Apparently, the Boston area is notorious for having bad roads and huge potholes. The other day I was driving my 1999 Pontiac Grand Am around here, and I hit some pothole or something really hard… didn’t notice anything wrong though. So a few weeks later when it started really acting up, so I brought it somewhere and appearantly I totally snapped one of the springs in my front left tire, and my struts were bad in the front. With how expensive things are here, they wanted $430 * 2, plus labor costs to fix it… and no, that was not going to happen. Heres a picture of the broken spring/strut next to a new one:

So I found these parts called a quick strut — I got the parts from, and they were around $170 each. They come with the strut, springs, and everything you need, and they’re extremely easy to install! Even though they come with decent instructions, heres a quick howto in case you ever want to do this yourself:


Make BitTorrent/P2P less annoying at home using Linux, Iptables, and QoS

Saturday, November 17th, 2007

At home, I’ve been using a Linux router for as long as I can remember… since, a rather long time ago, I didn’t have money for a router but I happened to have an extra computer that I had been playing with Linux on it. So, I developed an ipchains script (which I eventually converted to iptables) to do NAT on it, and its worked pretty well ever since then. I honestly don’t remember where I derived the script from, however.

When I was in the dorms and afterwards in an apartment with others, we had used my Linux router, since it was pretty simple and theres a ton of things you can do with a Linux server. However, something we noticed (which wasn’t specific to this router) is that whenever someone was using BitTorrent or some other P2P app (you know, to download Linux distros and CC-licensed stuff), it would totally kill our internet access unless the person made their upload rate ridiculously low.. which is fine, unless a visitor stops by, plugs in, and forgets to turn their torrents down.

So, sometime last year I decided that there was probably a good way to filter different types of traffic so they don’t get excessive. Turns out, you can combine iptables and the QoS functionality of the kernel to do just that.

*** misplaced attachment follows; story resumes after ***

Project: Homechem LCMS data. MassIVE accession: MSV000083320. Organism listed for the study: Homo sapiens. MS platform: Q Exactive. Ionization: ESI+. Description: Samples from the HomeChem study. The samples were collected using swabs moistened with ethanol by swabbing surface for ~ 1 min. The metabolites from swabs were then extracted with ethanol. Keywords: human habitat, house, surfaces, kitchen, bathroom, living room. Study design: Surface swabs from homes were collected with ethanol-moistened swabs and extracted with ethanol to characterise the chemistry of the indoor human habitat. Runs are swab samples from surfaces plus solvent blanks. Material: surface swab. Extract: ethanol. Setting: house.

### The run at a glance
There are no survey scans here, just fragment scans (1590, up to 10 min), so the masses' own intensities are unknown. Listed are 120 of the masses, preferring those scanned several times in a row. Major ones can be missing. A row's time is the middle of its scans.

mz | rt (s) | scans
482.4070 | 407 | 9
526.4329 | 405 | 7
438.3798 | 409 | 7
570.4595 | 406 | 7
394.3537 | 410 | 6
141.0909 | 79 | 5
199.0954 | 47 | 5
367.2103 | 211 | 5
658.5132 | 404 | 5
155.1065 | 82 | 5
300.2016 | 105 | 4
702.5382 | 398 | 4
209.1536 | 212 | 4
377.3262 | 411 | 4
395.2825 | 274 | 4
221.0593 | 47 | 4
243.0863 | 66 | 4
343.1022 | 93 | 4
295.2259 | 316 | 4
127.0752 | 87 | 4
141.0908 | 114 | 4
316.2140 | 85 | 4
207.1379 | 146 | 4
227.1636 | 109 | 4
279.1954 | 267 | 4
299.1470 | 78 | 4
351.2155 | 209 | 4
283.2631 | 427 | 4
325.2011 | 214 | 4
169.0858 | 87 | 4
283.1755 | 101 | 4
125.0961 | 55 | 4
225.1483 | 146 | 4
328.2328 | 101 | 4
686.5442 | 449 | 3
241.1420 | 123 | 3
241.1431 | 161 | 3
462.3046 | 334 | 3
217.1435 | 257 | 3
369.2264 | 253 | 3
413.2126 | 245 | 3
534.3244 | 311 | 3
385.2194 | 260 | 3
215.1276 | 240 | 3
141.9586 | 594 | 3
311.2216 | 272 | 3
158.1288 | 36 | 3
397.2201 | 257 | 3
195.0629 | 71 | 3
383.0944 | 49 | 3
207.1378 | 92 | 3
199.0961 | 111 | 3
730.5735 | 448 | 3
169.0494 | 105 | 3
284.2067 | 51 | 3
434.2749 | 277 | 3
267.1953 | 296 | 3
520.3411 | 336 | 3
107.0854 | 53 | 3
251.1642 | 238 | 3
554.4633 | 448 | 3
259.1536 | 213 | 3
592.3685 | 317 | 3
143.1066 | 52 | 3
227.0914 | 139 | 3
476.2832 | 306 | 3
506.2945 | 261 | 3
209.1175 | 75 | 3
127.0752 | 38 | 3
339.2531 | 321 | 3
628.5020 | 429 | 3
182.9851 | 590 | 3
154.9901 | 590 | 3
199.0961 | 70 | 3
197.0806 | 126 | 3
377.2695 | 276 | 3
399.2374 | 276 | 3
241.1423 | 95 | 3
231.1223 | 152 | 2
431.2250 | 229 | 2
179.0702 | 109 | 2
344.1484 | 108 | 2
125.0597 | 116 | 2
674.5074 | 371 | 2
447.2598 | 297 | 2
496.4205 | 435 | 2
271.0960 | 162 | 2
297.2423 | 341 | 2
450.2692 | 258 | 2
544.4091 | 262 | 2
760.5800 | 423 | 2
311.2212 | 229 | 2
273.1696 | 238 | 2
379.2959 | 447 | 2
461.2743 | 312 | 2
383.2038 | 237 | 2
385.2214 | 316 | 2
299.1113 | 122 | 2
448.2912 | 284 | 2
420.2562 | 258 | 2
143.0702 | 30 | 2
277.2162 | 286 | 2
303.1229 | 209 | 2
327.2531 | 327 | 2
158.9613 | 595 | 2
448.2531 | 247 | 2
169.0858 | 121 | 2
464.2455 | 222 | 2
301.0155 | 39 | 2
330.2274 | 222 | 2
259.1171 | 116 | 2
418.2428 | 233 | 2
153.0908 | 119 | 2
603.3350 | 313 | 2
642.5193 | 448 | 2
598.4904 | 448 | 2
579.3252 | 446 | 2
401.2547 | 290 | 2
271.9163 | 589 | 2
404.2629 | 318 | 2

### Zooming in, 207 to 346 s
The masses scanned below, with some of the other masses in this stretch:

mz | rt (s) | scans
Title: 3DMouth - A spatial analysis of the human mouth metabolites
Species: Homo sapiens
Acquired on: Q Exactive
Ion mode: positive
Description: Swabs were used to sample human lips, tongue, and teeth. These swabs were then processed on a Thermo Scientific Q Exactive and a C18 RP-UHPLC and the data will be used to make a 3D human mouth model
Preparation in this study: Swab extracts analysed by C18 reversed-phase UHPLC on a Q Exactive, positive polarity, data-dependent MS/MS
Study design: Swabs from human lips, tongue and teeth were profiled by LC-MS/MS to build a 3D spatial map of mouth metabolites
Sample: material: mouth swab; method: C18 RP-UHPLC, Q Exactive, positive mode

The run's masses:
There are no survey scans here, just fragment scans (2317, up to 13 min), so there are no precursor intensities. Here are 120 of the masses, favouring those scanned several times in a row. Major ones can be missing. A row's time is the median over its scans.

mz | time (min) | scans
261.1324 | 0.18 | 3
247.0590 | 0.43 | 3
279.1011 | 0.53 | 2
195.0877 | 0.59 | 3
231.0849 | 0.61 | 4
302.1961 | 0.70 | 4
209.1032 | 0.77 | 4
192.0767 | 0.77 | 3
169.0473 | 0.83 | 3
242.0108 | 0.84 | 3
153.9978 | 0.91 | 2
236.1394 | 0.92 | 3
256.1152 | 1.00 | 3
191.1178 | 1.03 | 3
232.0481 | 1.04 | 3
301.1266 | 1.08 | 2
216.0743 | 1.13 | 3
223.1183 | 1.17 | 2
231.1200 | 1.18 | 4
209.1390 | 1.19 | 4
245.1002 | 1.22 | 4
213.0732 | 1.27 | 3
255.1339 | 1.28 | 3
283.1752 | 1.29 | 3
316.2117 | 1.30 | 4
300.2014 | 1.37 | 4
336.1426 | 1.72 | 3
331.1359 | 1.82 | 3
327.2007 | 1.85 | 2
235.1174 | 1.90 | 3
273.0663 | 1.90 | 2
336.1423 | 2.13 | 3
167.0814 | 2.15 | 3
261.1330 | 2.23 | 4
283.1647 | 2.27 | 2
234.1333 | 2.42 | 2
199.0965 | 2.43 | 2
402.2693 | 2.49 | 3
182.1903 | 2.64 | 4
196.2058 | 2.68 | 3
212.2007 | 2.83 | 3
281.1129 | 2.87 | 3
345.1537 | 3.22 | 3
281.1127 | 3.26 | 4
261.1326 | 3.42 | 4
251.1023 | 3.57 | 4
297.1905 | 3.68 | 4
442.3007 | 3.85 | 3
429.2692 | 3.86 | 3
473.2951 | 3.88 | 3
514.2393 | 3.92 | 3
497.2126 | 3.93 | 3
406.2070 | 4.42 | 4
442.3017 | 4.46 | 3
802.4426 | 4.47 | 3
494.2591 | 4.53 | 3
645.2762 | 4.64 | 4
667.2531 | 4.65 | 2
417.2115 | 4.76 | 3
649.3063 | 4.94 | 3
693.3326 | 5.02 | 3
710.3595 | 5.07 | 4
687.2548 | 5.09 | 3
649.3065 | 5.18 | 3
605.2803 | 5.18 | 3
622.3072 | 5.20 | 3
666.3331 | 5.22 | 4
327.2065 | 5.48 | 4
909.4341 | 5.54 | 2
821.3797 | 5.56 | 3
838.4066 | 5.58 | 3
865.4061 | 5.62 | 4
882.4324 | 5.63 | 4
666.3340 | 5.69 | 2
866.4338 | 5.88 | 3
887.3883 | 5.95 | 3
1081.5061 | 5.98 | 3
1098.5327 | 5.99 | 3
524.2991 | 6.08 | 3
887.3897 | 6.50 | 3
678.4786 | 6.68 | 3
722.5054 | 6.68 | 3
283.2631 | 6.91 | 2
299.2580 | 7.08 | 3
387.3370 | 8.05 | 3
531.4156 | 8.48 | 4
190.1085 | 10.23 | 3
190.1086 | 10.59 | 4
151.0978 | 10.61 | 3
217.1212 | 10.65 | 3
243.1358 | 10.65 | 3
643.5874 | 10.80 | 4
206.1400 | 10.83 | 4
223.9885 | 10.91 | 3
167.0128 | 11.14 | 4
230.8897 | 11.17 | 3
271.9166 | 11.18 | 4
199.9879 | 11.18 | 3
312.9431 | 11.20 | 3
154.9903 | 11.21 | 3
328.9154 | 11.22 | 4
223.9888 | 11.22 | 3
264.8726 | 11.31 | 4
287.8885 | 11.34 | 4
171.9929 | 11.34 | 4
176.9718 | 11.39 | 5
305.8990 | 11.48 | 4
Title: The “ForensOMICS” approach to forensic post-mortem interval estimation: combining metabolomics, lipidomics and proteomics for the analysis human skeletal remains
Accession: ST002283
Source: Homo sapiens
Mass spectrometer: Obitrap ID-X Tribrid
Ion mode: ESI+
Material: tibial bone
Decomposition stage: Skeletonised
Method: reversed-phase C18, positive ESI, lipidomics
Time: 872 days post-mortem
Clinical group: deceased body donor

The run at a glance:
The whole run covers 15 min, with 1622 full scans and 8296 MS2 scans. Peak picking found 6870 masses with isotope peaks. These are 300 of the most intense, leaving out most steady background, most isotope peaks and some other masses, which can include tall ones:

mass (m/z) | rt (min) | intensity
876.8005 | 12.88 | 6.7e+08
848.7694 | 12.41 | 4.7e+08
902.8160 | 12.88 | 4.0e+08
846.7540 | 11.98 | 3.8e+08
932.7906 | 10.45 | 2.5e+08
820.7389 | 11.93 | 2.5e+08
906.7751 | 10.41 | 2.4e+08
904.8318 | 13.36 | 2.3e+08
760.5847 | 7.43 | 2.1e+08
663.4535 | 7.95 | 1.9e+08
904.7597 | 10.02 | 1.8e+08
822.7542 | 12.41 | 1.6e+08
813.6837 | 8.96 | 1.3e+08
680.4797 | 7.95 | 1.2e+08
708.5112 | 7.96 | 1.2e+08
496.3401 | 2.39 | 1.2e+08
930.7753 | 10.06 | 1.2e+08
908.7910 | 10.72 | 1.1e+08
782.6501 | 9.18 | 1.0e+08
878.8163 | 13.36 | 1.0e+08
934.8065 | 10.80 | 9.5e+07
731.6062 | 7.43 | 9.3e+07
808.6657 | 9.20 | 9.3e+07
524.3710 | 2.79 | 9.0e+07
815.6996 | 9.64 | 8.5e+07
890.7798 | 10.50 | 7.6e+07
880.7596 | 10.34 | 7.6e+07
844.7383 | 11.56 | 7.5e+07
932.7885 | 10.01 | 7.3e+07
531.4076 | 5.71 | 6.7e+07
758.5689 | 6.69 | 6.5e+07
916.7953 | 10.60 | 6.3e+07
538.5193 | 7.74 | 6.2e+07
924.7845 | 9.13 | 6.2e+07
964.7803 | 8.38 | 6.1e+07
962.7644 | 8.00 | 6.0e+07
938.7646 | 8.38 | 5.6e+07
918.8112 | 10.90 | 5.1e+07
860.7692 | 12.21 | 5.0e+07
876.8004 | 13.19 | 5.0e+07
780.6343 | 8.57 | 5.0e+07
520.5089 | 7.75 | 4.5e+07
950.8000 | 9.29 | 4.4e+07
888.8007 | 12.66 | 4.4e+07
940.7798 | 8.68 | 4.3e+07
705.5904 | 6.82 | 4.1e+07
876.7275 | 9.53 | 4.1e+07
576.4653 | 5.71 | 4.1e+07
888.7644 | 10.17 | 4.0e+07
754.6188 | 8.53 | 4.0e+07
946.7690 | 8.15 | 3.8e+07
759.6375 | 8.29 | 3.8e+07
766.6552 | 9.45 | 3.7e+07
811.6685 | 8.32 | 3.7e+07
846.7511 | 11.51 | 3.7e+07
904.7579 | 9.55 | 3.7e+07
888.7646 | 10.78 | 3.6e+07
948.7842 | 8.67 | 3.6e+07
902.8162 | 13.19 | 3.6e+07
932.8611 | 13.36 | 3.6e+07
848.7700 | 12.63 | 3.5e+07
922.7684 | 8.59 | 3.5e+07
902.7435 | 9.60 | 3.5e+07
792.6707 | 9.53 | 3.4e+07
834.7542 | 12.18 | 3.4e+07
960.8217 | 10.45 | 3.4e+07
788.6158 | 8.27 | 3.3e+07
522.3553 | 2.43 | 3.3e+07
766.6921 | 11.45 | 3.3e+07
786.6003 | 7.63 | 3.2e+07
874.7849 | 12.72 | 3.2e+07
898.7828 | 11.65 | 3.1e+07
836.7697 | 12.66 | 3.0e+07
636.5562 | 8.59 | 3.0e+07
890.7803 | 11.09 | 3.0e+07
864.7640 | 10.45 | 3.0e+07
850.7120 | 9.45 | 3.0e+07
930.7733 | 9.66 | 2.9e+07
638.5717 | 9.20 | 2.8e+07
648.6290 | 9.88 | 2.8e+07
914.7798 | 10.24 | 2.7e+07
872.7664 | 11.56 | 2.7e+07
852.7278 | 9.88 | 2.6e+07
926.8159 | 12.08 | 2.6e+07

prnRename: an AutoIt based utility to rename IPP printers in Windows

Wednesday, October 17th, 2007

Using CUPS in conjunction with Windows is pretty easy to do, except there is one big major annoyance: you can’t rename the printer to something “friendly”, its always something long and annoying with the URL of the printer in it.

So, I jumped into the registry and figured out how to change it, and developed a tool using AutoIt (which works really well for these types of simple things) that allows you to change the URL and the name displayed for the printer in Windows Explorer.

See, at HKEY_LOCAL_MACHINE\SYSTEM\CurrentControlSet\Control\Print\Printers lies registry keys for all of the printers you have there, and you’ll notice that the key for the IPP printer starts with two ,, and the URL. So, you just need to rename that to whatever you want, then change the following keys/values under that key to the same thing (this is AutoIt code, but I think you get the point).

RegWrite($key & "\DsSpooler","printerName","REG_SZ",$newPrinterName)
RegWrite($key & "\DsSpooler","uNCName","REG_SZ", "\\" & @ComputerName & "\\\" & $newPrinterName)

After making the changes, restart the spooler service

net stop spooler
net start spooler

And, thats pretty much all there is to it. Obviously, use this at your own risk, seeing as this is modifying undocumented registry entries. Source code is included.

Download Windows 2000/XP IPP Printer Rename Utility 

Visual Studio 2005 not putting User Controls into Toolbox

Saturday, October 6th, 2007

I’ve been developing in C# for my Senior Design project, and I have a lot of user controls that I’ve been using in the project, and while most of them are instantiated at runtime, a few needed to be embedded into the forms. And of course, I couldn’t actually do that since I couldn’t drag any of the controls into the Toolbox, even with a successful build. After playing with it for awhile, I found the solution.

It was as easy as this:

Tools -> Options ->  Windows Form Designer  -> General -> AutoToolboxPopulate = true

For some reason, it was not set on my desktop but was set on my laptop. So odd… hope that helps ya if you happen to have that problem!

Obsessive Web Statistics (OWS) analysis plugin tutorial

Saturday, September 1st, 2007

This is a short tutorial on how you can write an analysis plugin for Obsessive Website Statistics (OWS). OWS is designed first and foremost to be plugin friendly, and as you will see, adding useful functionality in the form of plugins is not hard at all, and can be done in just a few lines of code. We are going to add DNS hostname resolving to OWS.

What is an analysis plugin?

An analysis plugin performs analysis on the parsed logfile data, and stores that information in the database dimensions. OWS has wrapped all of this stuff in a nice easy to use abstraction layer so that you won’t need to make actual SQL queries if you don’t want to.


All OWS plugins are implemented as PHP classes. This is the bare skeleton that all OWS plugins should define.

class OWSDNS implements iPlugin{

	// this should return a unique ID identifying the plugin, should start with an alpha,
	// should use basename instead of just __FILE__ otherwise it could expose path information
	public function getPluginId();//{